Among the many legacies of the pandemic is a new diversity in work arrangements.
If you want to work in an office five days a week, plenty of jobs still offer that schedule — or require it, in the cases of teachers, E.R. doctors and many blue-collar workers. If you want a hybrid work schedule, you no longer need special permission at many companies; it’s the norm. And if you prefer to work from home full time and maybe even live thousands of miles from your colleagues, you can find those jobs, too.
“Covid has opened our eyes to the fact that there are different ways in which we can work,” said David Noel, a human resources executive at Scotiabank, a Toronto-based bank with 90,000 employees. Partly for that reason, Scotiabank has begun to put more weight on personality tests, and less weight on résumés, when it makes hiring decisions.
In the post-pandemic era, personality tests seem to have a new relevance. They can help determine who will thrive in which work arrangements and what personality mix can maximize a team’s chance of success. Some advocates of the tests argue that they can also increase the diversity of a company’s work force by reducing the focus on standards that have traditionally benefited white men. Since Scotiabank began using personality tests more heavily in its campus hiring program, the share of its new employees who are Black has risen to 6 percent, from 1 percent.
My colleague Emma Goldberg, who covers the changing workplace, has written an in-depth article for our Sunday Business section about the new corporate interest in personality tests. In it, she traces their history back to World War I and grapples with some of their weaknesses.
Emma also collaborated with Aaron Krolik, a Times developer, to create a nine-question personality test based on her reporting. The test focuses on workplace dilemmas. “Two traits in particular play a powerful role in shaping workplace behavior: extroversion, the degree to which social interaction energizes someone, and openness, which refers to someone’s creativity and appetite for novel experiences,” Emma writes. “I designed the quiz with these traits in mind.”
I took the test this weekend and discovered that I’m a Break-Room Butterfly — which means I’m collaborative, prefer in-person work and have an easier time with pragmatic tasks than creative ones. That seems fair.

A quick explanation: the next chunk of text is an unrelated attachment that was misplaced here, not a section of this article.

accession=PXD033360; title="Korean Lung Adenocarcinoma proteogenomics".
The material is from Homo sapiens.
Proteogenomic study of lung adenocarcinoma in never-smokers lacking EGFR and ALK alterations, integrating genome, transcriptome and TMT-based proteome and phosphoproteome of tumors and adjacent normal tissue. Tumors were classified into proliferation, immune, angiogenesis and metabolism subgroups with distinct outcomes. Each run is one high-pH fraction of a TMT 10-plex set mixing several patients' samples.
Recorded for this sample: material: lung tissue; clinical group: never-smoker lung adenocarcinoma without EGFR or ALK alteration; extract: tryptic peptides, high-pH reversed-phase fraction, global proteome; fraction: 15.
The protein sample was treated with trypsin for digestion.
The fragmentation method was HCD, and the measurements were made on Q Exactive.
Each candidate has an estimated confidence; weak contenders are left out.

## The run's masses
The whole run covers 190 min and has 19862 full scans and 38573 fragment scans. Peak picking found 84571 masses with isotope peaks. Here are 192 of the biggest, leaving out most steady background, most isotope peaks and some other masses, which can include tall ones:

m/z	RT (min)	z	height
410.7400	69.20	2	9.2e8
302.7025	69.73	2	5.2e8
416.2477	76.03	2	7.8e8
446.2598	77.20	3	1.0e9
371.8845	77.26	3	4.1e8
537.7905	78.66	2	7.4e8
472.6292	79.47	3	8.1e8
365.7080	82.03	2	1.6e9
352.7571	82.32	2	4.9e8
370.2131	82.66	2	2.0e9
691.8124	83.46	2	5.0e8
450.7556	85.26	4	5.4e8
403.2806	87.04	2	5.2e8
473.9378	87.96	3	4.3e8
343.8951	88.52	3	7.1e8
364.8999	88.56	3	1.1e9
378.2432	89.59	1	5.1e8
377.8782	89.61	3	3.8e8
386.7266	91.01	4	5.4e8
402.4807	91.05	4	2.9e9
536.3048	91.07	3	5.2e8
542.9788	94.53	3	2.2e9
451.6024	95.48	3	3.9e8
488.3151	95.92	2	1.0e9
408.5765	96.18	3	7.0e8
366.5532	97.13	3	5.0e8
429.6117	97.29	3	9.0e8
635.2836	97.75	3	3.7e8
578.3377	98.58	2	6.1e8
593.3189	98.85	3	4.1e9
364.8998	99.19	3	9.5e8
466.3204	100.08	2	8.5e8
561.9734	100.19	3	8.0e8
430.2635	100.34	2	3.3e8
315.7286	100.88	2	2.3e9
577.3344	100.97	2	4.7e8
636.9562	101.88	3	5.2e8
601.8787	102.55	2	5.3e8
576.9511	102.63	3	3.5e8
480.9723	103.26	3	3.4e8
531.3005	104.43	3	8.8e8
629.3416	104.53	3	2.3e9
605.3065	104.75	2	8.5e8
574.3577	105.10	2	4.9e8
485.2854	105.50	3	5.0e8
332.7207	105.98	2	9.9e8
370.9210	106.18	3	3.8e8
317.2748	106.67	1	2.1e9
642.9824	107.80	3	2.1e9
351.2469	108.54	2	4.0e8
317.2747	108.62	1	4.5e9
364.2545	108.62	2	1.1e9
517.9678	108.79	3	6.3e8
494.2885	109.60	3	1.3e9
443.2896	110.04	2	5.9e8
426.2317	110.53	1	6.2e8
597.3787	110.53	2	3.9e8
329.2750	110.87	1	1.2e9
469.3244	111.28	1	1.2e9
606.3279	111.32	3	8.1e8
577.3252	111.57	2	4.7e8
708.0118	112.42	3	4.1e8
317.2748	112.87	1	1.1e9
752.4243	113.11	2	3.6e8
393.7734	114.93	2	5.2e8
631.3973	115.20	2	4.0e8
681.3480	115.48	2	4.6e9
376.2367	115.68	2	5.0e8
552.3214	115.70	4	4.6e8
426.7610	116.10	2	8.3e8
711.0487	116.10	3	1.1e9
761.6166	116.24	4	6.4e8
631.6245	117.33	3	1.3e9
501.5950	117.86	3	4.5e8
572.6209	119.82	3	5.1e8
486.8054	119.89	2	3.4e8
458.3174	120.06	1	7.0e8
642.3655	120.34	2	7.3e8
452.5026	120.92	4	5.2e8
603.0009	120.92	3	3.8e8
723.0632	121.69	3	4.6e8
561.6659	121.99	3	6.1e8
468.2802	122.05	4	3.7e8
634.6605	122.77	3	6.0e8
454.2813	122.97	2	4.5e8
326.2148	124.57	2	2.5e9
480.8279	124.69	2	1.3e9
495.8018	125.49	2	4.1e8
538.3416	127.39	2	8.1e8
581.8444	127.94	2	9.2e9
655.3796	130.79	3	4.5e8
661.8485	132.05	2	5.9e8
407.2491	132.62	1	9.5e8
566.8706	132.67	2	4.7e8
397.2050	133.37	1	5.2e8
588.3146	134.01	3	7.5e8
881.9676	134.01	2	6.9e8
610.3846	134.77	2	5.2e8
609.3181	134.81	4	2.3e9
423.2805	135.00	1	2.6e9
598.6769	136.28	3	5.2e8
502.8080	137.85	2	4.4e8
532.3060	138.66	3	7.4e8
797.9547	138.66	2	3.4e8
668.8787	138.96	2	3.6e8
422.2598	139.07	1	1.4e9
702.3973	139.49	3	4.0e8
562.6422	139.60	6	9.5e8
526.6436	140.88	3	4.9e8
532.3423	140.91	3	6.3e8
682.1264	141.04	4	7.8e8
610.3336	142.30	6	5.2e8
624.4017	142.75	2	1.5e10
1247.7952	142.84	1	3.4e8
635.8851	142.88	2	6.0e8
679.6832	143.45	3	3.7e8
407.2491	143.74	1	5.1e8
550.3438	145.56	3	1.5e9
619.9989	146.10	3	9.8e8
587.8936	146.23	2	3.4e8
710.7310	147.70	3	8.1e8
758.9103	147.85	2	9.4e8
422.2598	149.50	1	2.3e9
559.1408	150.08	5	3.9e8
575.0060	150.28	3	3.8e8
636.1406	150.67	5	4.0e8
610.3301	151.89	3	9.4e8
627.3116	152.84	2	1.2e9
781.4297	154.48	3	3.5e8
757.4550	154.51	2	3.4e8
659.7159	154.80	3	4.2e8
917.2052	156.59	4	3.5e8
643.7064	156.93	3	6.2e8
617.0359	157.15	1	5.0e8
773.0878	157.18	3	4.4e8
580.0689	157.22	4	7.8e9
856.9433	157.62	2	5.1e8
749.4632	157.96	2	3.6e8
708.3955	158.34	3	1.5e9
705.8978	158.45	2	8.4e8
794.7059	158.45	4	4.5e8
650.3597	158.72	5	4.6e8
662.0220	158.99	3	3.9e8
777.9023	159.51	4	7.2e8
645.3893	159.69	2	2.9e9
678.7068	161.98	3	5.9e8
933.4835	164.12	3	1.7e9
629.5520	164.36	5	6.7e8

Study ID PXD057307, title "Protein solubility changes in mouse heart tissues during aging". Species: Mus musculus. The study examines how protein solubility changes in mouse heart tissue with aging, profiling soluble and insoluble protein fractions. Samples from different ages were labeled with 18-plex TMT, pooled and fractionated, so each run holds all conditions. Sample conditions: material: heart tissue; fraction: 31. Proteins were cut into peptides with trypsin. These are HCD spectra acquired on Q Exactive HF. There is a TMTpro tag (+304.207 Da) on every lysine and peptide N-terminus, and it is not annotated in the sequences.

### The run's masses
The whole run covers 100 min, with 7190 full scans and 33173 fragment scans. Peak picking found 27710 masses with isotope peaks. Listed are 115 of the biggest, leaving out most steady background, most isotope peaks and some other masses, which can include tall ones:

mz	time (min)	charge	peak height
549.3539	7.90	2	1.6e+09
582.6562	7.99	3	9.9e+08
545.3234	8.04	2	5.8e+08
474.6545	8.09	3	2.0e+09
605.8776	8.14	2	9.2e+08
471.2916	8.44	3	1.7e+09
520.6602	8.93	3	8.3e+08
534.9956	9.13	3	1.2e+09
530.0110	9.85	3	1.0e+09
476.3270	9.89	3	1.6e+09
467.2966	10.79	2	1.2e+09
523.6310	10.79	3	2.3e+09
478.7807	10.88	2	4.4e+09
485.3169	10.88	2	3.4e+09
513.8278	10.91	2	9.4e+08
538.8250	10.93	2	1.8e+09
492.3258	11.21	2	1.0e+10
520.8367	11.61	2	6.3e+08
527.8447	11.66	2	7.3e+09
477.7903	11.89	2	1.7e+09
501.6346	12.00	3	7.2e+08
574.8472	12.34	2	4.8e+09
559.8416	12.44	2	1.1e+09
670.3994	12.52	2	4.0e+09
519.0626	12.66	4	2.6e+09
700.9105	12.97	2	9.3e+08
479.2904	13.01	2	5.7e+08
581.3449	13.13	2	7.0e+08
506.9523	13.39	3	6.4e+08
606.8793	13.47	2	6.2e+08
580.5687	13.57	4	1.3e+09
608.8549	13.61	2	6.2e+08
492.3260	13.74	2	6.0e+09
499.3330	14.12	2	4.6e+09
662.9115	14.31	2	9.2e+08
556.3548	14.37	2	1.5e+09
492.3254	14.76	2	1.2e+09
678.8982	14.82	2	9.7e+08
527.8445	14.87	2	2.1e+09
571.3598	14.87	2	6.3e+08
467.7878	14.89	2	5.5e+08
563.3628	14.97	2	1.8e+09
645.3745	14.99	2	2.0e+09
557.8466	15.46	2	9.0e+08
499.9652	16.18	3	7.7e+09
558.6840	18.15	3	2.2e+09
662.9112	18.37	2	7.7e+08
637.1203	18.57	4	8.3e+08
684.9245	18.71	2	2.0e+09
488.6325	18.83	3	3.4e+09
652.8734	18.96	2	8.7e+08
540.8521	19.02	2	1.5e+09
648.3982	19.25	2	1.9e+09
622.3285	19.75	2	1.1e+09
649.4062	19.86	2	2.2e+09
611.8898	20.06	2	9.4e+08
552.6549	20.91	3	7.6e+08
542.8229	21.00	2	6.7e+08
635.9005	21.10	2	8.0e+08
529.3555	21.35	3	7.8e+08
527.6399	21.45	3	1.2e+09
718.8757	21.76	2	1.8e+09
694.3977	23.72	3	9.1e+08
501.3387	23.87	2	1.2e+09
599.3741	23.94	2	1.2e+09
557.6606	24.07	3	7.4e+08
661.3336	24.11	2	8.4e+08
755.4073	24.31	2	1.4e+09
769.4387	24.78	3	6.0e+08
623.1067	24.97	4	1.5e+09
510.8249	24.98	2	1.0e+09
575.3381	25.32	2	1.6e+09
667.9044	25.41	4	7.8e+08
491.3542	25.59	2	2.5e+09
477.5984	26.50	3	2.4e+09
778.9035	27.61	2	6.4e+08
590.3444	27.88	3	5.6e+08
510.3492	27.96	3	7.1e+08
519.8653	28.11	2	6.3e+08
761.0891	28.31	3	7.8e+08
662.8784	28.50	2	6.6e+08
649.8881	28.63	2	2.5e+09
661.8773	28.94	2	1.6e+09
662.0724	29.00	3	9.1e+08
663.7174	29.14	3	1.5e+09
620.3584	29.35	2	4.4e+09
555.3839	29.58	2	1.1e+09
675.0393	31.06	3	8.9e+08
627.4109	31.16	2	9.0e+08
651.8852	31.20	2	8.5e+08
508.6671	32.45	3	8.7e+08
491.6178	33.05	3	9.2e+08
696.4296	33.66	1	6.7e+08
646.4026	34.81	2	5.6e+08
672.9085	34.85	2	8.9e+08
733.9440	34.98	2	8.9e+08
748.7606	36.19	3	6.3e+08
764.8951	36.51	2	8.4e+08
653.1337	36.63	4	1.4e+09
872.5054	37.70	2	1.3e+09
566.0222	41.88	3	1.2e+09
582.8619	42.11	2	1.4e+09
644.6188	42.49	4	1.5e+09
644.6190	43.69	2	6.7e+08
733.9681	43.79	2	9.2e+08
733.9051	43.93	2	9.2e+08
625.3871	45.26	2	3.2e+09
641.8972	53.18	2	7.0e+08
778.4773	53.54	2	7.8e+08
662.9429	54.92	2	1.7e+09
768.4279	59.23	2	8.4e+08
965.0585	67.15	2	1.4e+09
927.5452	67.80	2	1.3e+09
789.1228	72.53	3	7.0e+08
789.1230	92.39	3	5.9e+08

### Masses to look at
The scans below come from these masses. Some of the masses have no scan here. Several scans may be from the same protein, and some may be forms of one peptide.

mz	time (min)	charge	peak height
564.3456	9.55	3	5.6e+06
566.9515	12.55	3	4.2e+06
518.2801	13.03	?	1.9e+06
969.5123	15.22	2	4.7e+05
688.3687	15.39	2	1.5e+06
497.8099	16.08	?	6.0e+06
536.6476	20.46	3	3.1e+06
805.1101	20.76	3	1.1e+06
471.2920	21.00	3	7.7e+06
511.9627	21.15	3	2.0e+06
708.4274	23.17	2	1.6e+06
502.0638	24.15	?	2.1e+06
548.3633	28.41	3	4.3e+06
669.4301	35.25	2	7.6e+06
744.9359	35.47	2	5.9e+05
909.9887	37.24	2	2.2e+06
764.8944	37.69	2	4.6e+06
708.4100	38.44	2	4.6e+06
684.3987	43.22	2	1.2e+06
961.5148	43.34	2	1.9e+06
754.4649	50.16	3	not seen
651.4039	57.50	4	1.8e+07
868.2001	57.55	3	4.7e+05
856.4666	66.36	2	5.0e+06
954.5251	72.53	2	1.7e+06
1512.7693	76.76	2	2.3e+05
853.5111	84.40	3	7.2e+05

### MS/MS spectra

You can find out your type by playing along here.
Trump asked a federal judge to prevent Mike Pence from testifying to a grand jury.
Fox News angered viewers after it correctly called Arizona for Joe Biden in 2020, prompting executives to question their decision.
The self-help author Marianne Williamson announced her second presidential campaign and called President Biden “a weak choice.”
The Republican strategist Kellyanne Conway and the conservative lawyer George Conway are divorcing.
Other Big Stories
A “national divorce” breaking up red and blue states would dislocate millions of Americans and destabilize the globe, David French writes.
Benjamin Netanyahu’s plan to weaken Israel’s judiciary is bad for the country, bad for business and bad for democracy, says Michael Bloomberg.
The back-stabbing depicted in “Tár” is all too real in classical music, John Mauceri, the film’s musical adviser, writes.
More women have become the creative and economic force in their marriages. Still, the perfect wife ideal persists, Jessica Grose writes.
The Sunday question: Does it matter whether Covid leaked from a lab?
Covid’s origin matters for national security and public health, and investigating it pushes China to be more transparent, The Washington Post’s Josh Rogin writes. Yet we’ll probably never know the truth, says Vox’s Umair Irfan, and we can prepare for future pandemics without settling the debate.